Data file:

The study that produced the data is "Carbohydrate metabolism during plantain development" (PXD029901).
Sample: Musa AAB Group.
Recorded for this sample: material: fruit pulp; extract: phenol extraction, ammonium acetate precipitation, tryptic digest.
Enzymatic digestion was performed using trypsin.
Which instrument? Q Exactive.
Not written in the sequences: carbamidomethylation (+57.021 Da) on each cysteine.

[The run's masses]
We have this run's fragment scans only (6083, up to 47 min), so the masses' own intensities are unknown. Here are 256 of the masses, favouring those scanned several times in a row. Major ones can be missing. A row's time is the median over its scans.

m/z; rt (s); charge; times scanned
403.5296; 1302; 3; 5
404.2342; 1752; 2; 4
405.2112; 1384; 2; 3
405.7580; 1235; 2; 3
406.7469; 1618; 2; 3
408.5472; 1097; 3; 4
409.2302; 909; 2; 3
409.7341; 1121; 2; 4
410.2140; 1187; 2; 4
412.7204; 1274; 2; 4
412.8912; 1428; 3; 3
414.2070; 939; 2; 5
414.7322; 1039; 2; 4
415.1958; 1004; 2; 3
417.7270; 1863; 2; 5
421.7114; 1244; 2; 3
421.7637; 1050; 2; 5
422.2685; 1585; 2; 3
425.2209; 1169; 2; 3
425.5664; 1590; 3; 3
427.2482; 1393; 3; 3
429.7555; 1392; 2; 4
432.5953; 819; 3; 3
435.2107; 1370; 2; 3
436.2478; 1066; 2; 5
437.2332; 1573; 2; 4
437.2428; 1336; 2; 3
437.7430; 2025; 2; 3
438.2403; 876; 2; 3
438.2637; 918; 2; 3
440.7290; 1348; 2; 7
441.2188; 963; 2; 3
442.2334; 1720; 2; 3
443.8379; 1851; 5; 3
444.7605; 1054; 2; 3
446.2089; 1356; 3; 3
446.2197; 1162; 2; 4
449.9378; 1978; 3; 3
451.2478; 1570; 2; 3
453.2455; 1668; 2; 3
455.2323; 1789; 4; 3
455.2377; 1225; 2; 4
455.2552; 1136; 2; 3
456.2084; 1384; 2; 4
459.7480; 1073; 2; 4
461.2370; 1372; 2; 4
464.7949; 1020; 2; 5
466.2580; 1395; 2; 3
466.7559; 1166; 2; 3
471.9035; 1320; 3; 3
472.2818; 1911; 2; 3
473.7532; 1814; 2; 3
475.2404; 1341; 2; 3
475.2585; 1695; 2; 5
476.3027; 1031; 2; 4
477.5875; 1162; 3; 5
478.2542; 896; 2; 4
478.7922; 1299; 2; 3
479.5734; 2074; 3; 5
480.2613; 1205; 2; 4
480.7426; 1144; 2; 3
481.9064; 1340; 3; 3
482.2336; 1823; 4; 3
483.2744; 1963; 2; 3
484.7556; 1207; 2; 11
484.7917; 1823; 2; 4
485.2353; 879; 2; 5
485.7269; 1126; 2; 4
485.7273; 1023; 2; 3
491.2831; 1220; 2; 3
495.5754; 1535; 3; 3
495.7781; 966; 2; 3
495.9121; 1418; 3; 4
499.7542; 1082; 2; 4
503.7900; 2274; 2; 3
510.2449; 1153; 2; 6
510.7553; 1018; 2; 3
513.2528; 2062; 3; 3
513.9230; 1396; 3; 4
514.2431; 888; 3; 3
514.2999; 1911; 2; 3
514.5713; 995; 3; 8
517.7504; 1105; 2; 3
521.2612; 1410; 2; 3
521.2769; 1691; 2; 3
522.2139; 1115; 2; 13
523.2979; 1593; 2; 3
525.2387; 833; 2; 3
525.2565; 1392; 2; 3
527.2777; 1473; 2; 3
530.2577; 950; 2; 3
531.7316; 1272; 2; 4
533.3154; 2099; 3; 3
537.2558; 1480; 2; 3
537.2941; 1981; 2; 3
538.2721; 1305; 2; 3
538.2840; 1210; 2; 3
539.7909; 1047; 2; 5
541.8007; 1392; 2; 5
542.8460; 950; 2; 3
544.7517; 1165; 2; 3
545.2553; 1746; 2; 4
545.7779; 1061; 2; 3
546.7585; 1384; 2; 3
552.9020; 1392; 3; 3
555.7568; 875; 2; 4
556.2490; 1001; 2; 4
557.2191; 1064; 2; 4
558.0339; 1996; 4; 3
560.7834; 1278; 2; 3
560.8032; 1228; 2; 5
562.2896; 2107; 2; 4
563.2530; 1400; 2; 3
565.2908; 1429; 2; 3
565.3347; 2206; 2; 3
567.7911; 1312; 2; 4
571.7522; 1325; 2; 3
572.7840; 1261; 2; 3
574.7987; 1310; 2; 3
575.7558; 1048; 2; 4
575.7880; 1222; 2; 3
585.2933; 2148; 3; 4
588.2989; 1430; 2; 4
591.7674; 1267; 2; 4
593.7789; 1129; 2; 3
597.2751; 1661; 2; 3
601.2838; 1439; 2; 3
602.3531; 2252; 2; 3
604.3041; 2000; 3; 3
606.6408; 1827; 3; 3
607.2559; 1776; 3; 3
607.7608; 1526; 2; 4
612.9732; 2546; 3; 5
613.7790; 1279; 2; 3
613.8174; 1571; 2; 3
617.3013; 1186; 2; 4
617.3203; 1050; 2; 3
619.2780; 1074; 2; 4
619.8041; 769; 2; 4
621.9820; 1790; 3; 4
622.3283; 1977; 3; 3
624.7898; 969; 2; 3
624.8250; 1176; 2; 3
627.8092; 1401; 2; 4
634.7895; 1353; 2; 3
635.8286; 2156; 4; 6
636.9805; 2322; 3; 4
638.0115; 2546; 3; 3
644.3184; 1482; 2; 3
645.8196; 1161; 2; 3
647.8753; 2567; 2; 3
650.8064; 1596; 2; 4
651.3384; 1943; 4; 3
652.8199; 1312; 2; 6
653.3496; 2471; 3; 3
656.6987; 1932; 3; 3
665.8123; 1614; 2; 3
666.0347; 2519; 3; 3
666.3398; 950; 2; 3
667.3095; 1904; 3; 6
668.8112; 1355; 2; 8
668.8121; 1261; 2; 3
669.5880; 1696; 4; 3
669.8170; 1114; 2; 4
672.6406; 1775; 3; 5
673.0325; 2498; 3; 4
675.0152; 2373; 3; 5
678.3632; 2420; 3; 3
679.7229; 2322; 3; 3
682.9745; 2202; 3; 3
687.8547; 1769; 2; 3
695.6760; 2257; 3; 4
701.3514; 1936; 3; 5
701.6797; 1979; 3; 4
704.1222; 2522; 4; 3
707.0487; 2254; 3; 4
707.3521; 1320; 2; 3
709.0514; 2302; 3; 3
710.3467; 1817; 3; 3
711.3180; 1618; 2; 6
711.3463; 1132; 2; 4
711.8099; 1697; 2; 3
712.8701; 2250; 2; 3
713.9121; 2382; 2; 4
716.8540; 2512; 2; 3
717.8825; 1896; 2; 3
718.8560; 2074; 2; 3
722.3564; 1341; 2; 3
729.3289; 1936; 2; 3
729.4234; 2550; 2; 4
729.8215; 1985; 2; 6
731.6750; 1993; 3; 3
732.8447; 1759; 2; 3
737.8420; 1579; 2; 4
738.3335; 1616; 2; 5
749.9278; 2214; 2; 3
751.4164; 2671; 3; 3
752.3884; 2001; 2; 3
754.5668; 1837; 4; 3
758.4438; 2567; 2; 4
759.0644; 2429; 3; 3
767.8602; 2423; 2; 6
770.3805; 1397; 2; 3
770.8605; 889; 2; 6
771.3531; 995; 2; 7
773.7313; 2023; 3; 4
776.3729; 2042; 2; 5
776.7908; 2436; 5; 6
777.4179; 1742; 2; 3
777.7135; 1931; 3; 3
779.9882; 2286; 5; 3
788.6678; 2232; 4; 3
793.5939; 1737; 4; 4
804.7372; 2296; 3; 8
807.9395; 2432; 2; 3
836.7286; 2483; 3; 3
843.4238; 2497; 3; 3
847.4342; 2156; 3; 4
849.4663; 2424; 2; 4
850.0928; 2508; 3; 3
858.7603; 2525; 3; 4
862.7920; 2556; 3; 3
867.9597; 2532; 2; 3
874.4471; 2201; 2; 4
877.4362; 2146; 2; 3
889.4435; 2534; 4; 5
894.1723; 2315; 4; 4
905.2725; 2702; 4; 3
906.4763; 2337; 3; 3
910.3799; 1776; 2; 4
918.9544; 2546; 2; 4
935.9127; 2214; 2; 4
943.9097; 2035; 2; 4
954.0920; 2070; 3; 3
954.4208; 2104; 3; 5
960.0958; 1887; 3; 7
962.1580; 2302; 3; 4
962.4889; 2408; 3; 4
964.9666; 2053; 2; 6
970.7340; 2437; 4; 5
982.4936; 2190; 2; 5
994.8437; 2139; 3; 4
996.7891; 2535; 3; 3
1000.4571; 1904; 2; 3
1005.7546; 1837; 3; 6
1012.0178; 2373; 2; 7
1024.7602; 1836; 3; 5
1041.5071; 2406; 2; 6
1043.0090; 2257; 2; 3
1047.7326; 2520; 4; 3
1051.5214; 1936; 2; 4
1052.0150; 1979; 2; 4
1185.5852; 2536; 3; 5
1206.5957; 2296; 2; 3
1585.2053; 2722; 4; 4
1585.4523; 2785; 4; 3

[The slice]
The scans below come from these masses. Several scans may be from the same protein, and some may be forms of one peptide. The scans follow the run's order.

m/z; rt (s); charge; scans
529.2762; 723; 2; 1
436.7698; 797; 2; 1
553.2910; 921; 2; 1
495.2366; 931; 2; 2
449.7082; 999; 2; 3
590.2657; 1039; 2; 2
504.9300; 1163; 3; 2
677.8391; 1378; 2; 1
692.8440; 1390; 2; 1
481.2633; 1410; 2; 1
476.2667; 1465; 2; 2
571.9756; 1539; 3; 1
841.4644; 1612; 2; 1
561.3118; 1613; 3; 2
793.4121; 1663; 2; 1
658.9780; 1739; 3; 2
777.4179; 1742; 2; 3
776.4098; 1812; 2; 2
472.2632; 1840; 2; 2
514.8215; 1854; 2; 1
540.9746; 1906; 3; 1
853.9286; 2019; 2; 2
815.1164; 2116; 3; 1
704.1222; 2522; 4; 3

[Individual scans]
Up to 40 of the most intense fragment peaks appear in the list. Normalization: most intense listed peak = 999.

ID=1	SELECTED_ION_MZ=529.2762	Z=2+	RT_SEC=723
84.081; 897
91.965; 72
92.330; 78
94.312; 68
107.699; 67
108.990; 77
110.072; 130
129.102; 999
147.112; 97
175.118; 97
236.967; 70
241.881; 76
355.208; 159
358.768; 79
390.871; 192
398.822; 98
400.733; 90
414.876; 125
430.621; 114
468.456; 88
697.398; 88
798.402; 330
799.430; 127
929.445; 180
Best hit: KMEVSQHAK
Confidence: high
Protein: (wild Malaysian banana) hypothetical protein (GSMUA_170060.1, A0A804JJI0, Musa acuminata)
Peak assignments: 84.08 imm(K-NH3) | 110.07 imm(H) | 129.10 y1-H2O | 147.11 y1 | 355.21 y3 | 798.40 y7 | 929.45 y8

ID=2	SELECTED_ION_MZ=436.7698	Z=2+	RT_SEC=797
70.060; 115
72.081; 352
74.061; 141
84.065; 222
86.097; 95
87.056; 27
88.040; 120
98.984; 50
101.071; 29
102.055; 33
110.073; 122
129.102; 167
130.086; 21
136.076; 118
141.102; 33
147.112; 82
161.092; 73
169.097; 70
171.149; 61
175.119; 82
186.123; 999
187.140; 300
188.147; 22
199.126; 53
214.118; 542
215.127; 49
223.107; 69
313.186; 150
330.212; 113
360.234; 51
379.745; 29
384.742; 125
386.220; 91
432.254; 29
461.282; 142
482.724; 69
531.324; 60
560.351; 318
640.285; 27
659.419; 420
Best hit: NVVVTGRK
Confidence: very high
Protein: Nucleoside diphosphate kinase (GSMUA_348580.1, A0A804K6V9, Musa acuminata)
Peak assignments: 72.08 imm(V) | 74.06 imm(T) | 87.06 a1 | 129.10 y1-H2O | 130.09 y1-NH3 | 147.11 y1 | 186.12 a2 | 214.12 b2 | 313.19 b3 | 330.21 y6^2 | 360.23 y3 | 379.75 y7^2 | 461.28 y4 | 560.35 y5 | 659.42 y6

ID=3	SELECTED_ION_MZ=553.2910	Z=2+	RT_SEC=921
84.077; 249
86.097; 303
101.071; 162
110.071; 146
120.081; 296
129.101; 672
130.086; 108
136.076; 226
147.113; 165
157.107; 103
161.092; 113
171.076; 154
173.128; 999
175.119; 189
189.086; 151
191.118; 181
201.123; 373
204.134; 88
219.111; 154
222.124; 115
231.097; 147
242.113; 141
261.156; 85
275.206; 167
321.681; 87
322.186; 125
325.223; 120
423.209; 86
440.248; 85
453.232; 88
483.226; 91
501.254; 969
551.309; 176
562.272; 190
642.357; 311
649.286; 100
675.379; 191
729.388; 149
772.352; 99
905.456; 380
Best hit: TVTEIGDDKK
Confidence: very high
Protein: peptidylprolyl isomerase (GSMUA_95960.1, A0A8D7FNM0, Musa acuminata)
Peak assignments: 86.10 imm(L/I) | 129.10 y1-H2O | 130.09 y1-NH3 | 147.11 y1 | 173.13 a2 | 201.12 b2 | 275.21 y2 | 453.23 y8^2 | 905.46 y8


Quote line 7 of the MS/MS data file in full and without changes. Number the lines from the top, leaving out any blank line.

[The run's masses]